So what did they come up with? Well, they came up with SoupCycle. Delivering soup lunches by bicycle in Portland. Now, come on, I mean really? I told him I thought that they had gotten a little too idealistic and maybe they should be just a little more practical. How did it go for them? Well, so far they've delivered over 300,000 lunches and they're helping out the local farmers because they buy distressed vegetables and put them into the soup, and they're giving money to the farmers that would otherwise go into the compost. They've saved about 45,000 car miles, and the business is so successful that they have in fact sold it and now are going on to start businesses with a little more ambition.

I will say SoupCycle has had a considerable impact on the Portland community. Recently the city council met to try to decide what to do, because there were so many people copying them that the streets were clogged with delivery bicycles that there was no room for the cars. Obviously, they're having fun and they're doing what they love. I mean, you can hardly keep Jed off a bicycle, and both of them love food as well.

My last story is about Wangari Mathai, and she's an activist in women's rights and the environment in Kenya. Unfortunately, she's passed away. She noticed that the women were having to go further and further to get fuel, further and further to get food, further and further to get water, and she looked at that and she realized that really a lot of this problem that people were having was coming from environmental problems. She decided to do something about it, and she put together an organization to plant trees. And she employed women who had been pushed off their farms by corporate farming to go out and grow seedlings and plant them.

How's it going? So far they've planted 51 million trees. And they've changed the environment; the trees are sucking carbon out of the atmosphere and slowing climate change. And the people, they're having a wonderful time because they're working together to do something that really matters.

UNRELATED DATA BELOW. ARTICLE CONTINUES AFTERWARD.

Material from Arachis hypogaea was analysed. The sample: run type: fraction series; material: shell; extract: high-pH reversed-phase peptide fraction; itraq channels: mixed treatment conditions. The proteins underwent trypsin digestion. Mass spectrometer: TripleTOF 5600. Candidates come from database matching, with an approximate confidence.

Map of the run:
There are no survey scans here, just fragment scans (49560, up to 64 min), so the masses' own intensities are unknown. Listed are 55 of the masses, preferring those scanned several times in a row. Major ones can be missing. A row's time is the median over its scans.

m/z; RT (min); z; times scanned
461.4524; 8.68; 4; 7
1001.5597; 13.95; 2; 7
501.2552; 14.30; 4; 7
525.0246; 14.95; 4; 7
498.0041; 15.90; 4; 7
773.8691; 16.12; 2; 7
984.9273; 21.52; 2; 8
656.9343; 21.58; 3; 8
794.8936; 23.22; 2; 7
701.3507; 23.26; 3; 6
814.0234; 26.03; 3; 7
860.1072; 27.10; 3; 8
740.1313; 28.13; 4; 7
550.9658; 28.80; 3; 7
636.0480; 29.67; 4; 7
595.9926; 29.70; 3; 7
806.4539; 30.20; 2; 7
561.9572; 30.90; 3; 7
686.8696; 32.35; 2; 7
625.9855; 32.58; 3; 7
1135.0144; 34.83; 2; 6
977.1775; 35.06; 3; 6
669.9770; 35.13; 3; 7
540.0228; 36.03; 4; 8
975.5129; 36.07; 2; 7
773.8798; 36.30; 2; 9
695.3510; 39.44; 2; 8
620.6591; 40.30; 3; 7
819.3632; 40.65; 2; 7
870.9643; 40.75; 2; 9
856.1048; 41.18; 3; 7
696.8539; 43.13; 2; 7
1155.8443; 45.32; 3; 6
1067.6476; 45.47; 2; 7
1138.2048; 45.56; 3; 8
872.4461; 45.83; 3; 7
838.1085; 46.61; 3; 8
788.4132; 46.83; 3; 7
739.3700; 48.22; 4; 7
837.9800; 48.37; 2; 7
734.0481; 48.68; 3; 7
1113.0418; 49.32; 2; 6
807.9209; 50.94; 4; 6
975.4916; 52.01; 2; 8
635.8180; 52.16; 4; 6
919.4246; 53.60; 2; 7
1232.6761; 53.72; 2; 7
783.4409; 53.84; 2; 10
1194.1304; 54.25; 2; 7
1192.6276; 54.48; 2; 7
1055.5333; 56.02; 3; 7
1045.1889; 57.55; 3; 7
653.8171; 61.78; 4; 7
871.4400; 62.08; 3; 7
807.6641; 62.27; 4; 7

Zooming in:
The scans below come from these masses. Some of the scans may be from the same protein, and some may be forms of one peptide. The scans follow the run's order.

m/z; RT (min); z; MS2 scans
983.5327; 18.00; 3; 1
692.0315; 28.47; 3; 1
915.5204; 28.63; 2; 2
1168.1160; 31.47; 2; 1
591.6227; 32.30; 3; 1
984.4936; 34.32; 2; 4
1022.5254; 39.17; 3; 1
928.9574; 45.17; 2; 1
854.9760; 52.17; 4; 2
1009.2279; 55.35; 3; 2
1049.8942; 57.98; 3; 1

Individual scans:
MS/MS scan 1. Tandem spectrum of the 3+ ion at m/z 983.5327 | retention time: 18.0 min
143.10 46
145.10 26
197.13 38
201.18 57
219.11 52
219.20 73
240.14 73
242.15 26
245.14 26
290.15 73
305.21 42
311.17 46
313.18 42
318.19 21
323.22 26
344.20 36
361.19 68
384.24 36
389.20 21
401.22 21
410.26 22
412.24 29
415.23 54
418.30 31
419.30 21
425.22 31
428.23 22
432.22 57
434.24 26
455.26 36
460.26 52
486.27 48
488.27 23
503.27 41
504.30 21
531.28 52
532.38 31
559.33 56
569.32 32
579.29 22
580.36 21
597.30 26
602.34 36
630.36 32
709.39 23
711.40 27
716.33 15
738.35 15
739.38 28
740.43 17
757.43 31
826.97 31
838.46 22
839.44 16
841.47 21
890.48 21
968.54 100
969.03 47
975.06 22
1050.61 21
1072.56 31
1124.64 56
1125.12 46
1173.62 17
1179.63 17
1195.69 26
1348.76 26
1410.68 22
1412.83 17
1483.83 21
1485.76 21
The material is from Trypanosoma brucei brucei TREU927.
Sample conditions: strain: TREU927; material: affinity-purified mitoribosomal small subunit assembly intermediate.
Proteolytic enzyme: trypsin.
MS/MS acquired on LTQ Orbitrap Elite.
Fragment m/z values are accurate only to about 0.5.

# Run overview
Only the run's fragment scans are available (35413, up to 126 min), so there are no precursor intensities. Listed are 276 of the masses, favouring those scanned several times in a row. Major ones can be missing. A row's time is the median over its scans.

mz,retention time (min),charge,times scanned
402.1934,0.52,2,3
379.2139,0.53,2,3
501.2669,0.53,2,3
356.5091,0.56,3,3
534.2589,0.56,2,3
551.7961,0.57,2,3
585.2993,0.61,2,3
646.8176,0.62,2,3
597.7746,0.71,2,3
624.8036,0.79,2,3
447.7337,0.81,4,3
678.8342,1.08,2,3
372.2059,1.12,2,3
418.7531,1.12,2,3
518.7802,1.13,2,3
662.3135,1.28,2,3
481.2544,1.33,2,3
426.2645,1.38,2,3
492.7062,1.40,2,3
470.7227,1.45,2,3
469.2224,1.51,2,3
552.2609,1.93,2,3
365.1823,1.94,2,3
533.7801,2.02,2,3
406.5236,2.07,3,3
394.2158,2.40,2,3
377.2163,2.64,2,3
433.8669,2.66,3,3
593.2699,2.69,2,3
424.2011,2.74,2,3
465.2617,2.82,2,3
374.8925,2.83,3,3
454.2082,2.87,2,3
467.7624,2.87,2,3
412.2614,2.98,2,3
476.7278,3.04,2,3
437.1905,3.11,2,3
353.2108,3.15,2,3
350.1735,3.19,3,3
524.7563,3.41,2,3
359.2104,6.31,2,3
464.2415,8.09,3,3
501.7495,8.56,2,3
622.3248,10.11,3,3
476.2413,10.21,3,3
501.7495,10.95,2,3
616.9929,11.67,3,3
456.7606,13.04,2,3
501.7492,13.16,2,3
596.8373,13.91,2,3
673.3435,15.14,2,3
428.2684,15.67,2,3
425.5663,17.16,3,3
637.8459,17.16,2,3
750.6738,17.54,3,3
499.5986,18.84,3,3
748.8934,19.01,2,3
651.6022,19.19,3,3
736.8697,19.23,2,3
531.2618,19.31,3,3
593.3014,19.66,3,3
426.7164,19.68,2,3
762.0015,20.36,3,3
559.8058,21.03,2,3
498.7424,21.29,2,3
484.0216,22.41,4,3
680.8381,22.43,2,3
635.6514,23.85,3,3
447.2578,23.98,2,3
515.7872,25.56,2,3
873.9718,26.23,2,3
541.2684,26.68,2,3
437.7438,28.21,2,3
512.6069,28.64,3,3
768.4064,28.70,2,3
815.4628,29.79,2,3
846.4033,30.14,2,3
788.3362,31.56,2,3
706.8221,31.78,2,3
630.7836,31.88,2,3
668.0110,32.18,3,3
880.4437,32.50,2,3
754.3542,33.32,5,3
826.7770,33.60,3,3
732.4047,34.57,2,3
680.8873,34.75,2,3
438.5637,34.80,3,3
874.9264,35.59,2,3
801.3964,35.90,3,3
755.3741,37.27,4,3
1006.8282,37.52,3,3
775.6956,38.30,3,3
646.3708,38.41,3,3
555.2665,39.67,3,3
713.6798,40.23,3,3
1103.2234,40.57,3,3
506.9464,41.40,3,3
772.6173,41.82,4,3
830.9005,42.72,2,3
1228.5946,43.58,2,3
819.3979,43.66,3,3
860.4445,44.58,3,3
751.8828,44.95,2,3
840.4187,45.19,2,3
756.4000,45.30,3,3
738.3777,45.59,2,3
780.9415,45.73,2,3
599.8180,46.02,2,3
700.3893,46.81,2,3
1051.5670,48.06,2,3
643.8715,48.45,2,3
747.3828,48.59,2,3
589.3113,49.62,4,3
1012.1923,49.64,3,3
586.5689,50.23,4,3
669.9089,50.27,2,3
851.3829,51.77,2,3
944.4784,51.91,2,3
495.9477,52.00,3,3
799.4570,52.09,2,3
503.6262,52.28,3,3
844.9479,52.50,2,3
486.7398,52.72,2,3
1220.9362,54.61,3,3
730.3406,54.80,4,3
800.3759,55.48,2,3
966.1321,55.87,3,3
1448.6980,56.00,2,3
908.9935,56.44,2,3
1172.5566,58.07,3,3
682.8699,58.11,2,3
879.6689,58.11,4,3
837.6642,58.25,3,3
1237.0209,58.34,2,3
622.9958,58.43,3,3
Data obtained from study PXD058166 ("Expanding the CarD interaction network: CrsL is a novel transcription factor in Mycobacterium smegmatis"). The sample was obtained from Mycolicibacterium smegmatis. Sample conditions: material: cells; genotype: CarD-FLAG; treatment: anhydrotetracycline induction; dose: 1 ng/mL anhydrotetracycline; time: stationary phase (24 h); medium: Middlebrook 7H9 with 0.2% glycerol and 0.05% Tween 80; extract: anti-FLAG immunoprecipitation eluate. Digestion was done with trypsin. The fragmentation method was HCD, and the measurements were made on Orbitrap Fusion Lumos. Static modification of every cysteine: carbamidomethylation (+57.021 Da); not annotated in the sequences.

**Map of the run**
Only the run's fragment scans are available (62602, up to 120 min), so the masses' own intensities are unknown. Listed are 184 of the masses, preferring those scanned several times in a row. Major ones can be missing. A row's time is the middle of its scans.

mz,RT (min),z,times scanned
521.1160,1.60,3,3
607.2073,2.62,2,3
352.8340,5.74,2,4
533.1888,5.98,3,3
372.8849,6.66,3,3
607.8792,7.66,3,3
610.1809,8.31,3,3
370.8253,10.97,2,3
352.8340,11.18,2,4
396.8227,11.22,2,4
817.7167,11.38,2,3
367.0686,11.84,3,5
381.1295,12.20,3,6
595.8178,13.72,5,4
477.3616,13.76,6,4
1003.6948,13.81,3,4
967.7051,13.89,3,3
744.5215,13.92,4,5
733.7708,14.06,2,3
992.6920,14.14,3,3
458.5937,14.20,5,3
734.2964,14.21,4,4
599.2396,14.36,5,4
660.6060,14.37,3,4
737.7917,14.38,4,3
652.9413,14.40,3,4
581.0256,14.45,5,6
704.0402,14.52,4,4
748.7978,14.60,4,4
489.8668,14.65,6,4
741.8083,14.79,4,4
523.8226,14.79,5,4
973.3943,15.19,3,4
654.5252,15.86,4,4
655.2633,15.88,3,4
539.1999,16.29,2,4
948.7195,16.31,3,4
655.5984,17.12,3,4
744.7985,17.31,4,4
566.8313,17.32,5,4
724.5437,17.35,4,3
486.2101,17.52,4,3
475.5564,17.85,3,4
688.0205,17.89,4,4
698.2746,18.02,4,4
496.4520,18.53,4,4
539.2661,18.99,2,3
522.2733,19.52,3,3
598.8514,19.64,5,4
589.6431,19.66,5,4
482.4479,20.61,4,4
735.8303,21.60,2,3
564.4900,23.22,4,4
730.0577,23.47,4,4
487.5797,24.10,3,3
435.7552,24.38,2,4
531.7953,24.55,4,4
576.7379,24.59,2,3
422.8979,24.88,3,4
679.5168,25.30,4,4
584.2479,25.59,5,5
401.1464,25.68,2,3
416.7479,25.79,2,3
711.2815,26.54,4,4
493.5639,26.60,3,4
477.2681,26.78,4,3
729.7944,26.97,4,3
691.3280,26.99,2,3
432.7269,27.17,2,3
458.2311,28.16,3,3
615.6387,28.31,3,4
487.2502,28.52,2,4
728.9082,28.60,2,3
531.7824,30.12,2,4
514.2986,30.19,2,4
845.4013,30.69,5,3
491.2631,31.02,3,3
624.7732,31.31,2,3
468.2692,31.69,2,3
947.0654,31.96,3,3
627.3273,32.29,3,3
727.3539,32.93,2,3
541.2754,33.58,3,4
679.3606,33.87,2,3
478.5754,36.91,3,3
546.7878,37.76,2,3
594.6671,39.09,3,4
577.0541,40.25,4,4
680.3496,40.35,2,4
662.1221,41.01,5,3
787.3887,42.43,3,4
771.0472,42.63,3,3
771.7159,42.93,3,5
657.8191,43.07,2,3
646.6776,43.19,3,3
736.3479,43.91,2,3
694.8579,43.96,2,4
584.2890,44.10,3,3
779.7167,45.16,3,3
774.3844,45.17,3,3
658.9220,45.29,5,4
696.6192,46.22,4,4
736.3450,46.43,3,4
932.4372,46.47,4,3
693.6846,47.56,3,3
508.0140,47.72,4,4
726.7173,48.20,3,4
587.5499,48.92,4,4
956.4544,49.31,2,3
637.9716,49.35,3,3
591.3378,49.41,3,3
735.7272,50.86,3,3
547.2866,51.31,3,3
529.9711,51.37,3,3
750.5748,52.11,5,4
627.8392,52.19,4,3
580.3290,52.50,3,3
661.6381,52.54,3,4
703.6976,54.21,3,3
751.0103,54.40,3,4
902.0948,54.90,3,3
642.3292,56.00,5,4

This is really all I came to talk about. First of all, we have to lighten up. We have to forgive whoever we're blaming for things, and we have to lighten up in the HappoDammo sense of, finding more happiness with less stuff. And we have to get out there and do something about climate change so we feel that we’re part of the solution; not just riding along in our society as we trundle towards extinction. And, finally, we have to have fun doing it. Thank you very much.

Gifford Pinchot 


Speaker Bio

Gifford Pinchot has been an organic dairy farmer, a blacksmith, an author, an innovation consultant, a software CEO, an angel investor and is currently president of Pinchot University. He has published three books: Intrapreneuring, which introduces a new way of fostering innovation by creating space for innovators to express their entrepreneurial spirit within existing organizations, was a bestseller in 15 languages. The Intelligent Organization, written with his wife Libba, takes self-organization a step further, to include the everyday work of ordinary employees. Read more